Sunday, October 5, 2014

Fruit of the Vine

Since preparing this homily, I've learned that October 9th is "Leif Ericson Day." 
Be sure to get some wine and celebrate!

   Twenty-Seventh Sunday in Ordinary Time   A  
Fr. Justin and I were trying to schedule something the other day,
and I pointed out to him that we have a holiday coming up: Columbus Day.
Christopher Columbus?” he asked.
“Yes,” I said.  “You know—he discovered America.”
“Oh, I know,” replied Fr. Justin, with a big smile on his face.
“But he thought he was in India!”

Columbus is a big part of our national myth.
I say “myth” for several reasons.
For one thing, he was so far off track.
For another, 
it’s hard to say he “discovered” the continent
when quite a few folks already called this land home.
Not to mention most scholars today acknowledge
that this Italian explorer sailing on behalf of Spain
wasn’t actually the first European 
to lay eyes on North America,
but was beat to the punch by a Norwegian—a Viking—
almost 500 years before him.

About the year 1000,
very shortly after he converted to the Christian faith,
the Norse explorer Leif Ericson
was blown off course west of Greenland
and landed in a lush and fertile place
(quite possibly modern day Newfoundland)
which he described as “covered with vines and grapes
that produce the best wine.”
He therefore called the place Vinland.

This is our third week in a row in the vineyard,
as far as parables told by Jesus are concerned.
And as far as the original planting goes,
this Sunday’s Psalm makes it clear:
The vineyard of the Lord is the house of Israel.
Jesus, however, drastically expands the vineyard's boundaries—
encompassing not just one small yet chosen nation,
but instead branching out 
to the four corners of the earth.
Despite the fact that corn, potatoes, and apples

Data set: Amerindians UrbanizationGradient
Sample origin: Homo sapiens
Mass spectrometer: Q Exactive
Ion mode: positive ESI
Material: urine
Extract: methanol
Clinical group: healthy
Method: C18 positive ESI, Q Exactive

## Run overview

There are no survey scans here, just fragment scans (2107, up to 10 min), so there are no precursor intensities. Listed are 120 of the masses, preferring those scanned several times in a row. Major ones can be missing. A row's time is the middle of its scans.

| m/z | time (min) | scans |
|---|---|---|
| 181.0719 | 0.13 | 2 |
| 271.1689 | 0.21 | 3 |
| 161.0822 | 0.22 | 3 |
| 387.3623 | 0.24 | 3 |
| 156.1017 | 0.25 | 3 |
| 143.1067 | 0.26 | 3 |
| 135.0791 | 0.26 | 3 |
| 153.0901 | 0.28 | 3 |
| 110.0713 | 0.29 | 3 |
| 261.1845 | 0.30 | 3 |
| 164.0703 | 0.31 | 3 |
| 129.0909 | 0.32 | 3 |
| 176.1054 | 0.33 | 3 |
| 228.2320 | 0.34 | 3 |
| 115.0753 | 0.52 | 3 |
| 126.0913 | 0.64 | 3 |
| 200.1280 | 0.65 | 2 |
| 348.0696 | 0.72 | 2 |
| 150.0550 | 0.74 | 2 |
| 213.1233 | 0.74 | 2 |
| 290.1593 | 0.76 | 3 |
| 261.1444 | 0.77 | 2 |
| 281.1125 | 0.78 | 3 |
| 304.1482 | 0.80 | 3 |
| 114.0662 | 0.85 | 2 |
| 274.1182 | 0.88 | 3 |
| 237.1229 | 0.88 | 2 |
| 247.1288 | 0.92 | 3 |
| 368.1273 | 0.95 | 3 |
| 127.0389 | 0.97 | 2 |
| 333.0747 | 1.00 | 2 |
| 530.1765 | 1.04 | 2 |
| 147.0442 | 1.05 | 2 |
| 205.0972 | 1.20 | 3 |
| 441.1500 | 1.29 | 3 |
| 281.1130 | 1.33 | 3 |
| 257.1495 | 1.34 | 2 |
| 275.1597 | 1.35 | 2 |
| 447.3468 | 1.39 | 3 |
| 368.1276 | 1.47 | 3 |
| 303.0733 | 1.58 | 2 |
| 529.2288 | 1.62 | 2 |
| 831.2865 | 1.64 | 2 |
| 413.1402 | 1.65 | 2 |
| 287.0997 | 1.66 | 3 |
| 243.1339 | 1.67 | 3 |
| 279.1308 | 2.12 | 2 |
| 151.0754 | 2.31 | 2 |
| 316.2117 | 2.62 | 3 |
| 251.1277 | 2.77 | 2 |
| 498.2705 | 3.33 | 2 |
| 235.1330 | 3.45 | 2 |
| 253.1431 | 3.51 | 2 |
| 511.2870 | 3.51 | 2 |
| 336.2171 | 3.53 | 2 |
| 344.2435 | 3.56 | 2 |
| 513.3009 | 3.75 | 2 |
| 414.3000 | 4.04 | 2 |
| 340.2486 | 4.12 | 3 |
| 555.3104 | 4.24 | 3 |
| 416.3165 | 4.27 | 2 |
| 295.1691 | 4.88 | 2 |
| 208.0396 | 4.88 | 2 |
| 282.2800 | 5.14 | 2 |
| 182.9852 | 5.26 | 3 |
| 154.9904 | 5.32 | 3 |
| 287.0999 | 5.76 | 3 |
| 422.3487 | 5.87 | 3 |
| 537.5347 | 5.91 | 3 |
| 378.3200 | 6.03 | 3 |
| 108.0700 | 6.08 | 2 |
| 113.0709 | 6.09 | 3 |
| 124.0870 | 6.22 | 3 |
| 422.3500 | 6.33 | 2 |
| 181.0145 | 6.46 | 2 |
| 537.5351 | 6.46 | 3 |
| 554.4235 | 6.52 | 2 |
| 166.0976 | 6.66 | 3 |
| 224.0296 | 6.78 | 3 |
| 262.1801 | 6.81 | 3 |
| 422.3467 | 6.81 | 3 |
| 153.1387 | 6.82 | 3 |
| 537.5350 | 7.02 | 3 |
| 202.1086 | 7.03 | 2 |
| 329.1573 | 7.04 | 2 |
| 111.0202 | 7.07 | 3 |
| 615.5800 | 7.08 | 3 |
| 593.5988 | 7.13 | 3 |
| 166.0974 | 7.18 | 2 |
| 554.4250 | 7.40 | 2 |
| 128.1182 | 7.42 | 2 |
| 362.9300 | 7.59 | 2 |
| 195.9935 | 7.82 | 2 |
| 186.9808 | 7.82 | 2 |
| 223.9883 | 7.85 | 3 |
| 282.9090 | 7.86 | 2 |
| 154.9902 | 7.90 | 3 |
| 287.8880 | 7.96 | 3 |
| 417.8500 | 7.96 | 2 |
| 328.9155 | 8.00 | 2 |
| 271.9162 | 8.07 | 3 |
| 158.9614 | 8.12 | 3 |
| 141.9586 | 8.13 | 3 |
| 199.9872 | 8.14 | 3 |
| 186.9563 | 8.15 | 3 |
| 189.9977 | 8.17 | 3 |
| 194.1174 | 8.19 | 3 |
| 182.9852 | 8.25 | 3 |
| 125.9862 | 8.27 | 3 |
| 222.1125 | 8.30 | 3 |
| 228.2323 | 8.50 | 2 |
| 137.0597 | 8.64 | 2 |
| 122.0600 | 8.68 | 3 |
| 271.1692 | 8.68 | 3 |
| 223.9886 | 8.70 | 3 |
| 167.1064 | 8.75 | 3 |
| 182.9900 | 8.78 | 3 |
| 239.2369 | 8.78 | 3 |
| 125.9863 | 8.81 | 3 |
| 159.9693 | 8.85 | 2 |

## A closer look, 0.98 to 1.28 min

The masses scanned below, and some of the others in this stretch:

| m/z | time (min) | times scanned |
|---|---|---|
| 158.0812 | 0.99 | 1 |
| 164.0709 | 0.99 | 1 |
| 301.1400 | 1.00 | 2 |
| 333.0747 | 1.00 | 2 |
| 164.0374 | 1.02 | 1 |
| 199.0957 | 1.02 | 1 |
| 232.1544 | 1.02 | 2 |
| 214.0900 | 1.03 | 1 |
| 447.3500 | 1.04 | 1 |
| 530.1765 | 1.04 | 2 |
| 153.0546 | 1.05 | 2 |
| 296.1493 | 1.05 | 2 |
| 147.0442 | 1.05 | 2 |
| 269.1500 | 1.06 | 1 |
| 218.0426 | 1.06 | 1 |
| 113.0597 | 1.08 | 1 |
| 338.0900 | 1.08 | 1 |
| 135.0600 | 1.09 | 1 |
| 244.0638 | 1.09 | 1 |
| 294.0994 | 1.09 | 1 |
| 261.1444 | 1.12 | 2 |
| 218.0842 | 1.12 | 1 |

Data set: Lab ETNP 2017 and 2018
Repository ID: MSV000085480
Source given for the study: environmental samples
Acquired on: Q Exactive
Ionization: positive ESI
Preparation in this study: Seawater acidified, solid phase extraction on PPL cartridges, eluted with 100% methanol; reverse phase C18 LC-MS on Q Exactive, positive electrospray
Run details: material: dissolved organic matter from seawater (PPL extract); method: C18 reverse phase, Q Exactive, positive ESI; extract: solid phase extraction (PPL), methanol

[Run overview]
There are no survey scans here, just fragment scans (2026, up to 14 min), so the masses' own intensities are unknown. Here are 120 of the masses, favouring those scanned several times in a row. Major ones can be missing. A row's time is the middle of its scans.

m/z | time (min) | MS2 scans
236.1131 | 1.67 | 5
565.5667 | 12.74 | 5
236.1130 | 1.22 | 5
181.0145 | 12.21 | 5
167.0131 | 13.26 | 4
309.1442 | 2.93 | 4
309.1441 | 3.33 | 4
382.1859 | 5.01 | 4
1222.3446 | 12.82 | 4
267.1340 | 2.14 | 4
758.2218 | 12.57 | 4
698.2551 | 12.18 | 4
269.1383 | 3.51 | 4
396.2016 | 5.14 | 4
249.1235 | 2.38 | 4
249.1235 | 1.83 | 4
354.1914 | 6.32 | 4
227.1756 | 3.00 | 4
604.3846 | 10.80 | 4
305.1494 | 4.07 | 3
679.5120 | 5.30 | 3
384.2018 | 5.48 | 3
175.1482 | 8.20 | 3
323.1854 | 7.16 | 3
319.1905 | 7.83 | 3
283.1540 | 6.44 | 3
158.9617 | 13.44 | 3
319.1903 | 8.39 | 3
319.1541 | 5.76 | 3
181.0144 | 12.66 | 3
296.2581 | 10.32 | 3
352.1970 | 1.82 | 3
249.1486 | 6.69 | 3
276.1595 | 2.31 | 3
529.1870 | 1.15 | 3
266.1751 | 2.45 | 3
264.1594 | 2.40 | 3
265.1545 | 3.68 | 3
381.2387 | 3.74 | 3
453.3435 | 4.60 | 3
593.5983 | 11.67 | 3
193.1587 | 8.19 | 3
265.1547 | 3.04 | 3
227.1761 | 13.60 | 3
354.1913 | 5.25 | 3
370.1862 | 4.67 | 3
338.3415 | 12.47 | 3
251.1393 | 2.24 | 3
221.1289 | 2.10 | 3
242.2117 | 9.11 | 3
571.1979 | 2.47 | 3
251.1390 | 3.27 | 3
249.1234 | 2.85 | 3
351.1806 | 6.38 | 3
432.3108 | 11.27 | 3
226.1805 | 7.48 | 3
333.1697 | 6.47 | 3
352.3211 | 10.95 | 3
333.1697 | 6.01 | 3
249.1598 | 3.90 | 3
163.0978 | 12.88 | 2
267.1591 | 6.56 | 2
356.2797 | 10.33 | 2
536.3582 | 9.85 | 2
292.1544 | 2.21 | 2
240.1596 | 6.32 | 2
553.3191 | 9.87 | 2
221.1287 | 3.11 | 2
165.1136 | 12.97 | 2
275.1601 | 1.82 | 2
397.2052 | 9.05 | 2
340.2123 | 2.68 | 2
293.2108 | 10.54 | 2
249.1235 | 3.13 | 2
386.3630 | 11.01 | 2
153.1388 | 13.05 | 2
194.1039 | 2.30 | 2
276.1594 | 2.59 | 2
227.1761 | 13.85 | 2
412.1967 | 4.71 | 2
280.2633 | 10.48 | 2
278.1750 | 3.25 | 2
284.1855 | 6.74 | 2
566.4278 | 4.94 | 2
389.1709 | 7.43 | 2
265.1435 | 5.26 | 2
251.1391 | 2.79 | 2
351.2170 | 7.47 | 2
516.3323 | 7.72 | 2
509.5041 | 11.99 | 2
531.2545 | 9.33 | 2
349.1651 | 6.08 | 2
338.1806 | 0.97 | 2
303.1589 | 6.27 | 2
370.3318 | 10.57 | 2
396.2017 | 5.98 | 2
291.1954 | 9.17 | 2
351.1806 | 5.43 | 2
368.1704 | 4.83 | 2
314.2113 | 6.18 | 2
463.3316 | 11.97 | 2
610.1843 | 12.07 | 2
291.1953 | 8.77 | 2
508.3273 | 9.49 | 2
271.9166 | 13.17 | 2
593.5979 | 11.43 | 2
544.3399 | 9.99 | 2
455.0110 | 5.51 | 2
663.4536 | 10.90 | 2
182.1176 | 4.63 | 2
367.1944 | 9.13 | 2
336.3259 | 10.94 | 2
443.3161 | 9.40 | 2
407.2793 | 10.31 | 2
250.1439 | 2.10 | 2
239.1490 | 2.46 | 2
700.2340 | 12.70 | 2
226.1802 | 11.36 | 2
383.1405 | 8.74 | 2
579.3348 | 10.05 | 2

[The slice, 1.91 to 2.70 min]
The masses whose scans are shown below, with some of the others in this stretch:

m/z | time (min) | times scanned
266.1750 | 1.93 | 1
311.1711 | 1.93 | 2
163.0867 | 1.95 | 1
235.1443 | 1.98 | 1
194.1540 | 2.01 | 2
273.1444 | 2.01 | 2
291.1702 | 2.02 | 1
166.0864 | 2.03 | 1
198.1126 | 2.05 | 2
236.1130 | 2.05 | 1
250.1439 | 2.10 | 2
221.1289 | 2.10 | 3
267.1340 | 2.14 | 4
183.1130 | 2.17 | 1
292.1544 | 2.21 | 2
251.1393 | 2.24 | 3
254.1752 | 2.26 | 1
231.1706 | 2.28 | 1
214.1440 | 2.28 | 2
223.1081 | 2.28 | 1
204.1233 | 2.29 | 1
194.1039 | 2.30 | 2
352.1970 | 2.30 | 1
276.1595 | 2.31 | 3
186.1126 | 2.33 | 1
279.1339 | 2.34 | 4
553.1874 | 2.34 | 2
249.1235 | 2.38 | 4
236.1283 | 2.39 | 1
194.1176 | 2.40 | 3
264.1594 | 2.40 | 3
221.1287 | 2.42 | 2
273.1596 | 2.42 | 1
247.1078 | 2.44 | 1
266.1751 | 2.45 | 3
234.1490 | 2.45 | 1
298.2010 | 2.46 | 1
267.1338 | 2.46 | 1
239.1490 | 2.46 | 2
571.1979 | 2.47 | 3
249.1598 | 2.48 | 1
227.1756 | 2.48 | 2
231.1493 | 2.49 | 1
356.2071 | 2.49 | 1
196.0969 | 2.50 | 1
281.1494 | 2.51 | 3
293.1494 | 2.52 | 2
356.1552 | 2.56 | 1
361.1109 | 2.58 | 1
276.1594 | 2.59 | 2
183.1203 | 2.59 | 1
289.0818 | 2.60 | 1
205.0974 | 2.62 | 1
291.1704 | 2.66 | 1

all grow much better around here than grapes,
Leif Ericson was right: we live in Vinland.

And if this is God’s vineyard,
then that makes us God's tenant farmers.

Many words of Scripture are written
encouraging us to trust in the Lord.
“Have no anxiety at all,” St. Paul tells the Philippians.
“Make your requests known to God.”
It feels good to able to trust somebody—
to allow them to handle our affairs;
to believe they’ll always act in our best interests.
But is also feels good to be trusted—
to be put in charge of something;
to know that another had placed their confidence in us.
As much as we must trust in God,
we’re reminded this Sunday that God also puts his trust in us:
trusts us, as he has trusted earlier peoples and generations,
to be faithful caretakers of his vineyard.

I think of this at the start of this annual Respect Life Month.
It’s a rather sad commentary
that we even have to have such an observance—
that people today must be reminded 
that every human life is a precious gift from God,
immense in its dignity, and worthy of being defended.
Whether it’s the tender new shoot
growing hidden in its mother’s womb,
or a bent old vine approaching life’s end;
whether the threat comes
from poverty or shame, vengeance or indifference—
God has placed great trust in us for the ongoing care
of the most vulnerable plants in his vineyard.
When the Lord comes looking for his harvest—and he will—
how shall we answer for this fruit of our human bodies?

I also think of the trust God has placed in us
as I’ve been daily reading about unfolding scandal
on the front page of the local paper,
and hearing the grapevines rattle
with a whole lot of gossip in the parish of late.
As we see in this parable of Jesus,
fear, jealousy, and greed are more than capable
of working people into a frenzy,
such that they'll believe fantasies instead of facts
and stop at nothing to achieve their mistaken goals.
Ridicule and character assassination can be just as vicious
as the stoning of the landowner’s servants and murder of his son.
We betray God’s trust whenever we betray one another.
When the Lord comes looking for his harvest—as he surely will—
how shall we answer for this fruit of the human spirit?

God is just.
In the end, truth and goodness prevail.
The Lord has no real need to condemn us,
since we’re more than capable of doing so ourselves.
But God is also merciful.
The Lord gives us ample opportunity—
more chances than we actually deserve—
to get back on course 
and begin to cultivate anew the vast and noble estate
in which he has set us.

We live in Vinland.
And God has given us incredible reasonability over it.
We trust in the Lord.
Let us likewise prove ourselves trustworthy,
producing not bitter wild grapes,
but the good, sweet fruit of the kingdom.

with inspiration from J. Sacco and A. Lauer

1 comment:

MizzLizz said...

This seems a powerful sermon for me - especially as I have always seen Jesus telling His stories/parables right in the midst of the crowds, about the very things that those same folks are living.
I love the structure of this meditation as well as the nurturing message at the end. Thank you, Friend - and those to whom you gave a bow.